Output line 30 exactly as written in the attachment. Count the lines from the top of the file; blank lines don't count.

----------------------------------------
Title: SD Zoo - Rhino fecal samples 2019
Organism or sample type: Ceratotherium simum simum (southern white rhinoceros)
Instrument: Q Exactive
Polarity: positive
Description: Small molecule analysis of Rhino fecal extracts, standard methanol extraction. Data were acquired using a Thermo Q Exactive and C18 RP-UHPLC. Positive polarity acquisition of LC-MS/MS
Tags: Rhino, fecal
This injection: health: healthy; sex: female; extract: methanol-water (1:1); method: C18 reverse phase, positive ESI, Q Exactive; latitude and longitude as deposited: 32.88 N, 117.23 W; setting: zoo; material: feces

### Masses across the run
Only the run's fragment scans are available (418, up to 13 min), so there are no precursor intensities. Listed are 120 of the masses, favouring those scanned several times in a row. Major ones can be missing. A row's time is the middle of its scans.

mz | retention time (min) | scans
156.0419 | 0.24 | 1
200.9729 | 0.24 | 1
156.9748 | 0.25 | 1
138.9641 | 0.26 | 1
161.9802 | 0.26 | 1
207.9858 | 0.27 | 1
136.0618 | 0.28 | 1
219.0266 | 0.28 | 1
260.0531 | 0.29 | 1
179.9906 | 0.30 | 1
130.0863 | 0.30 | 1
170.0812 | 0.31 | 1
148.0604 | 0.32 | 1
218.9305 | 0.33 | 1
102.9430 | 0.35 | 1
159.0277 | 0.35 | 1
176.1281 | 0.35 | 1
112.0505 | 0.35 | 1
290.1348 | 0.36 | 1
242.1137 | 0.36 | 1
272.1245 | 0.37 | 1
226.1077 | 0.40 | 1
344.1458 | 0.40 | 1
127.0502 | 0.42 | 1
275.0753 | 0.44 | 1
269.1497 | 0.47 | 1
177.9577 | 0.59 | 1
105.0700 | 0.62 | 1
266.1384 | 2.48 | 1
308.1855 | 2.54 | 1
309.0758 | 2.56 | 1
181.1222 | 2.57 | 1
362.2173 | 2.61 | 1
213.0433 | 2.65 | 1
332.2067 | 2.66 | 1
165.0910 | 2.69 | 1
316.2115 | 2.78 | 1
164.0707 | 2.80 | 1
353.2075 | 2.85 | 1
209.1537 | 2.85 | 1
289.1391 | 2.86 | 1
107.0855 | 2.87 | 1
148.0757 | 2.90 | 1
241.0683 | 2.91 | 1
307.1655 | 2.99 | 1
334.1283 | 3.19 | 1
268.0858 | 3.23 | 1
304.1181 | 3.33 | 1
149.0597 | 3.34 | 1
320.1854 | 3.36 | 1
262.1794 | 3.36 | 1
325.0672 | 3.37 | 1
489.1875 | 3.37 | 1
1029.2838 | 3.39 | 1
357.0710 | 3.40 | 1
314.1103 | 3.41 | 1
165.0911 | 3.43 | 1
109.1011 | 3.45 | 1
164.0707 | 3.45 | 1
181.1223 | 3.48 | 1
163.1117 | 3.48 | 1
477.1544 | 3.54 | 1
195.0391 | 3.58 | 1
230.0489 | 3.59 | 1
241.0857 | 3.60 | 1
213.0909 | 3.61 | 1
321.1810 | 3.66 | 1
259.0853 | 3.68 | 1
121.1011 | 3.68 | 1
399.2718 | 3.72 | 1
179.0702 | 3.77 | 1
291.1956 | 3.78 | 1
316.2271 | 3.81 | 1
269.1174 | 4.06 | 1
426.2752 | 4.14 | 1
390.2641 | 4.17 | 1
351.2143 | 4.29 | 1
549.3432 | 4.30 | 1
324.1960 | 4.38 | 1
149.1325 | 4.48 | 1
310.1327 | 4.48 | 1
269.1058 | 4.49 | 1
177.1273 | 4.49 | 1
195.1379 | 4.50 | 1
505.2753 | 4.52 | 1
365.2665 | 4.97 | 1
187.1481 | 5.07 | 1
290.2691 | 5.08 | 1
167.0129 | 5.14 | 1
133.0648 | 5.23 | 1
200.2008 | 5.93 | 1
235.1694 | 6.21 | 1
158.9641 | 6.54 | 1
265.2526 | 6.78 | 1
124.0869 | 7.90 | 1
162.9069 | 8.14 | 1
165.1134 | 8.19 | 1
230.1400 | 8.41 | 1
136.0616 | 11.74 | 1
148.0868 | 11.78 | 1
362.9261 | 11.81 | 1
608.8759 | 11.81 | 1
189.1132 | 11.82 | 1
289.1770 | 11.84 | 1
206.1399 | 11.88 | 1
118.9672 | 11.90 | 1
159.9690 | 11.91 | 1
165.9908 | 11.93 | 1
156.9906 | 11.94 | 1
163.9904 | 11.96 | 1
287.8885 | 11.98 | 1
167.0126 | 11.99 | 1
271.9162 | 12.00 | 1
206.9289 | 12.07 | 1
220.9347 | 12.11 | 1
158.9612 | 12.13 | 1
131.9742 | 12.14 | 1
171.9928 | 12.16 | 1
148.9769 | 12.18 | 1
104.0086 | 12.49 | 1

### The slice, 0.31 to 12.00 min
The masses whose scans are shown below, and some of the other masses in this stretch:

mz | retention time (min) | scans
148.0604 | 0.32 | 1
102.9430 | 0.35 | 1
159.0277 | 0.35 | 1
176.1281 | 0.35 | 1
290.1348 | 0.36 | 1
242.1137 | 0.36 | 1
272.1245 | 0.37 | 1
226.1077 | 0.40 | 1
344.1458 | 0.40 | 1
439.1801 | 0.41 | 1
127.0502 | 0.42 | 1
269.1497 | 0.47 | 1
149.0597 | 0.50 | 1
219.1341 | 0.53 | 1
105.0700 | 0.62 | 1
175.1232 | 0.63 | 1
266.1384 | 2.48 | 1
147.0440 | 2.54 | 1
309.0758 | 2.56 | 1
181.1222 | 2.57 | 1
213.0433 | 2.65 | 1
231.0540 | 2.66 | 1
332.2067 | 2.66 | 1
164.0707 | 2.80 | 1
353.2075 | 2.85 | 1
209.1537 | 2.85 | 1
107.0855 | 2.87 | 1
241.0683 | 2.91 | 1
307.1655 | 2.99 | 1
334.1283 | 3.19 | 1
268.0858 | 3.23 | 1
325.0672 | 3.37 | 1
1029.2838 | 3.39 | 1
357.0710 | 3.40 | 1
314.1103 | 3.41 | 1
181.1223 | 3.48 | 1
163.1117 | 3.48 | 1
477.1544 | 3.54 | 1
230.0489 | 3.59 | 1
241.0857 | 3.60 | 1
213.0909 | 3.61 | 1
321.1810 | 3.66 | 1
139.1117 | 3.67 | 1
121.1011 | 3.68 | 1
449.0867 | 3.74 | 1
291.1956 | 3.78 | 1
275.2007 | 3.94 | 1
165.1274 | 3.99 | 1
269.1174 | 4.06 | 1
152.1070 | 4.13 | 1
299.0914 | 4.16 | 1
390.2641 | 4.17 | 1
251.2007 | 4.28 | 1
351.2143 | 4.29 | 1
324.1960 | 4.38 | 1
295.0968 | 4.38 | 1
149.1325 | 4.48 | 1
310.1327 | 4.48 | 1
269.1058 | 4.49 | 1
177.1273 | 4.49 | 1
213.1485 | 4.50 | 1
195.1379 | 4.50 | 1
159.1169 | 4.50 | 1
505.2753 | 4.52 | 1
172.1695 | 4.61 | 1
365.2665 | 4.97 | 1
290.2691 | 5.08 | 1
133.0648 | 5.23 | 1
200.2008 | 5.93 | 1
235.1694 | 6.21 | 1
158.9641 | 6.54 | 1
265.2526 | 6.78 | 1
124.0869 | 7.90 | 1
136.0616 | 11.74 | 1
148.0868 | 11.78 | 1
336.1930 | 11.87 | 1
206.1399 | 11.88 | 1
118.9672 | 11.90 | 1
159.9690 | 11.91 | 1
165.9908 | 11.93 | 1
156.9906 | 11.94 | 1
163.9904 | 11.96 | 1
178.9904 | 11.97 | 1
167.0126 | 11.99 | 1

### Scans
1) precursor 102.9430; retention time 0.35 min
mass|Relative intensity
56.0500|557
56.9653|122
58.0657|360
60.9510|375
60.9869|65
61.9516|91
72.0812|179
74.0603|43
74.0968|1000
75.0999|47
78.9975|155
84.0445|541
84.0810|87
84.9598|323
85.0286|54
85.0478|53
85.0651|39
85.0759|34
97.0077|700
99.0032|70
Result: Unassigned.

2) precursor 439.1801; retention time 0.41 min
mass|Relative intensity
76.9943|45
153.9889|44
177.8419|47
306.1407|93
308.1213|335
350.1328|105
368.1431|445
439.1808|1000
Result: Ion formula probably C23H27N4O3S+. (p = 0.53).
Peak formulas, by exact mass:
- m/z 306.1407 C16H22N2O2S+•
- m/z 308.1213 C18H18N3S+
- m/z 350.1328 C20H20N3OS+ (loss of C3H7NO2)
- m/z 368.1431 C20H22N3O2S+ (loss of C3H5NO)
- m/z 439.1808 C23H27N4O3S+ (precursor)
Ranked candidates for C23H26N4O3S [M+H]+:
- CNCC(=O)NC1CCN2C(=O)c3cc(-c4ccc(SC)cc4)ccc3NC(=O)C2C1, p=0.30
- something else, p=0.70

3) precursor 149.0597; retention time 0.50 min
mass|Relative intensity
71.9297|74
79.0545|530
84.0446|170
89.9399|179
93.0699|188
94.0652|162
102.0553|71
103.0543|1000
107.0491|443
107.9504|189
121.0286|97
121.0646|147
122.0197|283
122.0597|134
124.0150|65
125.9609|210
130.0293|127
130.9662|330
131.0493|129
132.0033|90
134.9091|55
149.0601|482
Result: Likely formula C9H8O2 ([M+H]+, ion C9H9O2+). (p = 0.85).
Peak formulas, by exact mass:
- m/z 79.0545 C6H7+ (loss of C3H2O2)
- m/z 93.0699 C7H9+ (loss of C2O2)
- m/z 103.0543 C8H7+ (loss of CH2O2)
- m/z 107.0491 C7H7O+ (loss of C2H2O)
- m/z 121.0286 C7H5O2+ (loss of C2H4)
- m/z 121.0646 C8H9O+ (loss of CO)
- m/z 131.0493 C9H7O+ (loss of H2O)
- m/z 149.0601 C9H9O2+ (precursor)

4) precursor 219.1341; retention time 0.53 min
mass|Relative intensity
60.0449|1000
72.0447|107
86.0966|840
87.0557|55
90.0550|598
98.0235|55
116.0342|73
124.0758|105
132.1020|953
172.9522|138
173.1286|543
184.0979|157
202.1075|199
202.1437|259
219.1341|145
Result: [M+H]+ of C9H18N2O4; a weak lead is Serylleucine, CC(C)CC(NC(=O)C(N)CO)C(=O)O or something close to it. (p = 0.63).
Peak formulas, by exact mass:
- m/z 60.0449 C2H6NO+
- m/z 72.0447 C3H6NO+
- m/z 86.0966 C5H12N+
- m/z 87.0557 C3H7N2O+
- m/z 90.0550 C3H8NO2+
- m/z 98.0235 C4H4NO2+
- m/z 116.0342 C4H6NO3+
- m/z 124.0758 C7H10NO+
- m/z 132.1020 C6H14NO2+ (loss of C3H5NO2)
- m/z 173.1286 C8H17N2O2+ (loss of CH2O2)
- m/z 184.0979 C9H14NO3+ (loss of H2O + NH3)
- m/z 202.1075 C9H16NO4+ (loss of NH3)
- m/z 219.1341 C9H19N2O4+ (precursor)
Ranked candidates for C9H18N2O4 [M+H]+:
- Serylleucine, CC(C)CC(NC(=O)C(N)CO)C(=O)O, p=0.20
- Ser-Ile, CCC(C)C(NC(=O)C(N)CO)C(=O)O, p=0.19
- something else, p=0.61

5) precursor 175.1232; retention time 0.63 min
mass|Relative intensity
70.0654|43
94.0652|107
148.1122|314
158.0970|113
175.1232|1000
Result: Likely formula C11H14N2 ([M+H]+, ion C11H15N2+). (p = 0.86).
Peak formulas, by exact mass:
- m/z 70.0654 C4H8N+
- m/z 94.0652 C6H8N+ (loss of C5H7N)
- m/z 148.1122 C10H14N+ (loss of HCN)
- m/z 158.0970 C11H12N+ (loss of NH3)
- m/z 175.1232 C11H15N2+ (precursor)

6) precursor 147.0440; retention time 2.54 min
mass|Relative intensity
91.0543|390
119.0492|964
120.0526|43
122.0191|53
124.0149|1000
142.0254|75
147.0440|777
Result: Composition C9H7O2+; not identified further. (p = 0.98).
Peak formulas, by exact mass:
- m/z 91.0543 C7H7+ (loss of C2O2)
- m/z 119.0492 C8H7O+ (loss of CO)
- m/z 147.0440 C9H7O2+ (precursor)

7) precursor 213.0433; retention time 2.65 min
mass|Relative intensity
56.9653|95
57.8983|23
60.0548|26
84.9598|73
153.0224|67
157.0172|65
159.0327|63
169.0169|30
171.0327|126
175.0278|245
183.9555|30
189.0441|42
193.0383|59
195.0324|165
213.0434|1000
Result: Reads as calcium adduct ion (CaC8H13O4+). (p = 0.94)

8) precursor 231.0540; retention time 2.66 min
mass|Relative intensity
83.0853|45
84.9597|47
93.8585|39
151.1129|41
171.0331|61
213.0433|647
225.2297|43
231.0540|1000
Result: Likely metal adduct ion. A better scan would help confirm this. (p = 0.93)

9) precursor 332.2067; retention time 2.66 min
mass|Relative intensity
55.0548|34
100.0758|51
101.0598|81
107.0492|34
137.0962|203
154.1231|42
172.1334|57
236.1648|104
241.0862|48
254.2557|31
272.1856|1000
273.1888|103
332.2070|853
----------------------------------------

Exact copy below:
242.1137 | 0.36 | 1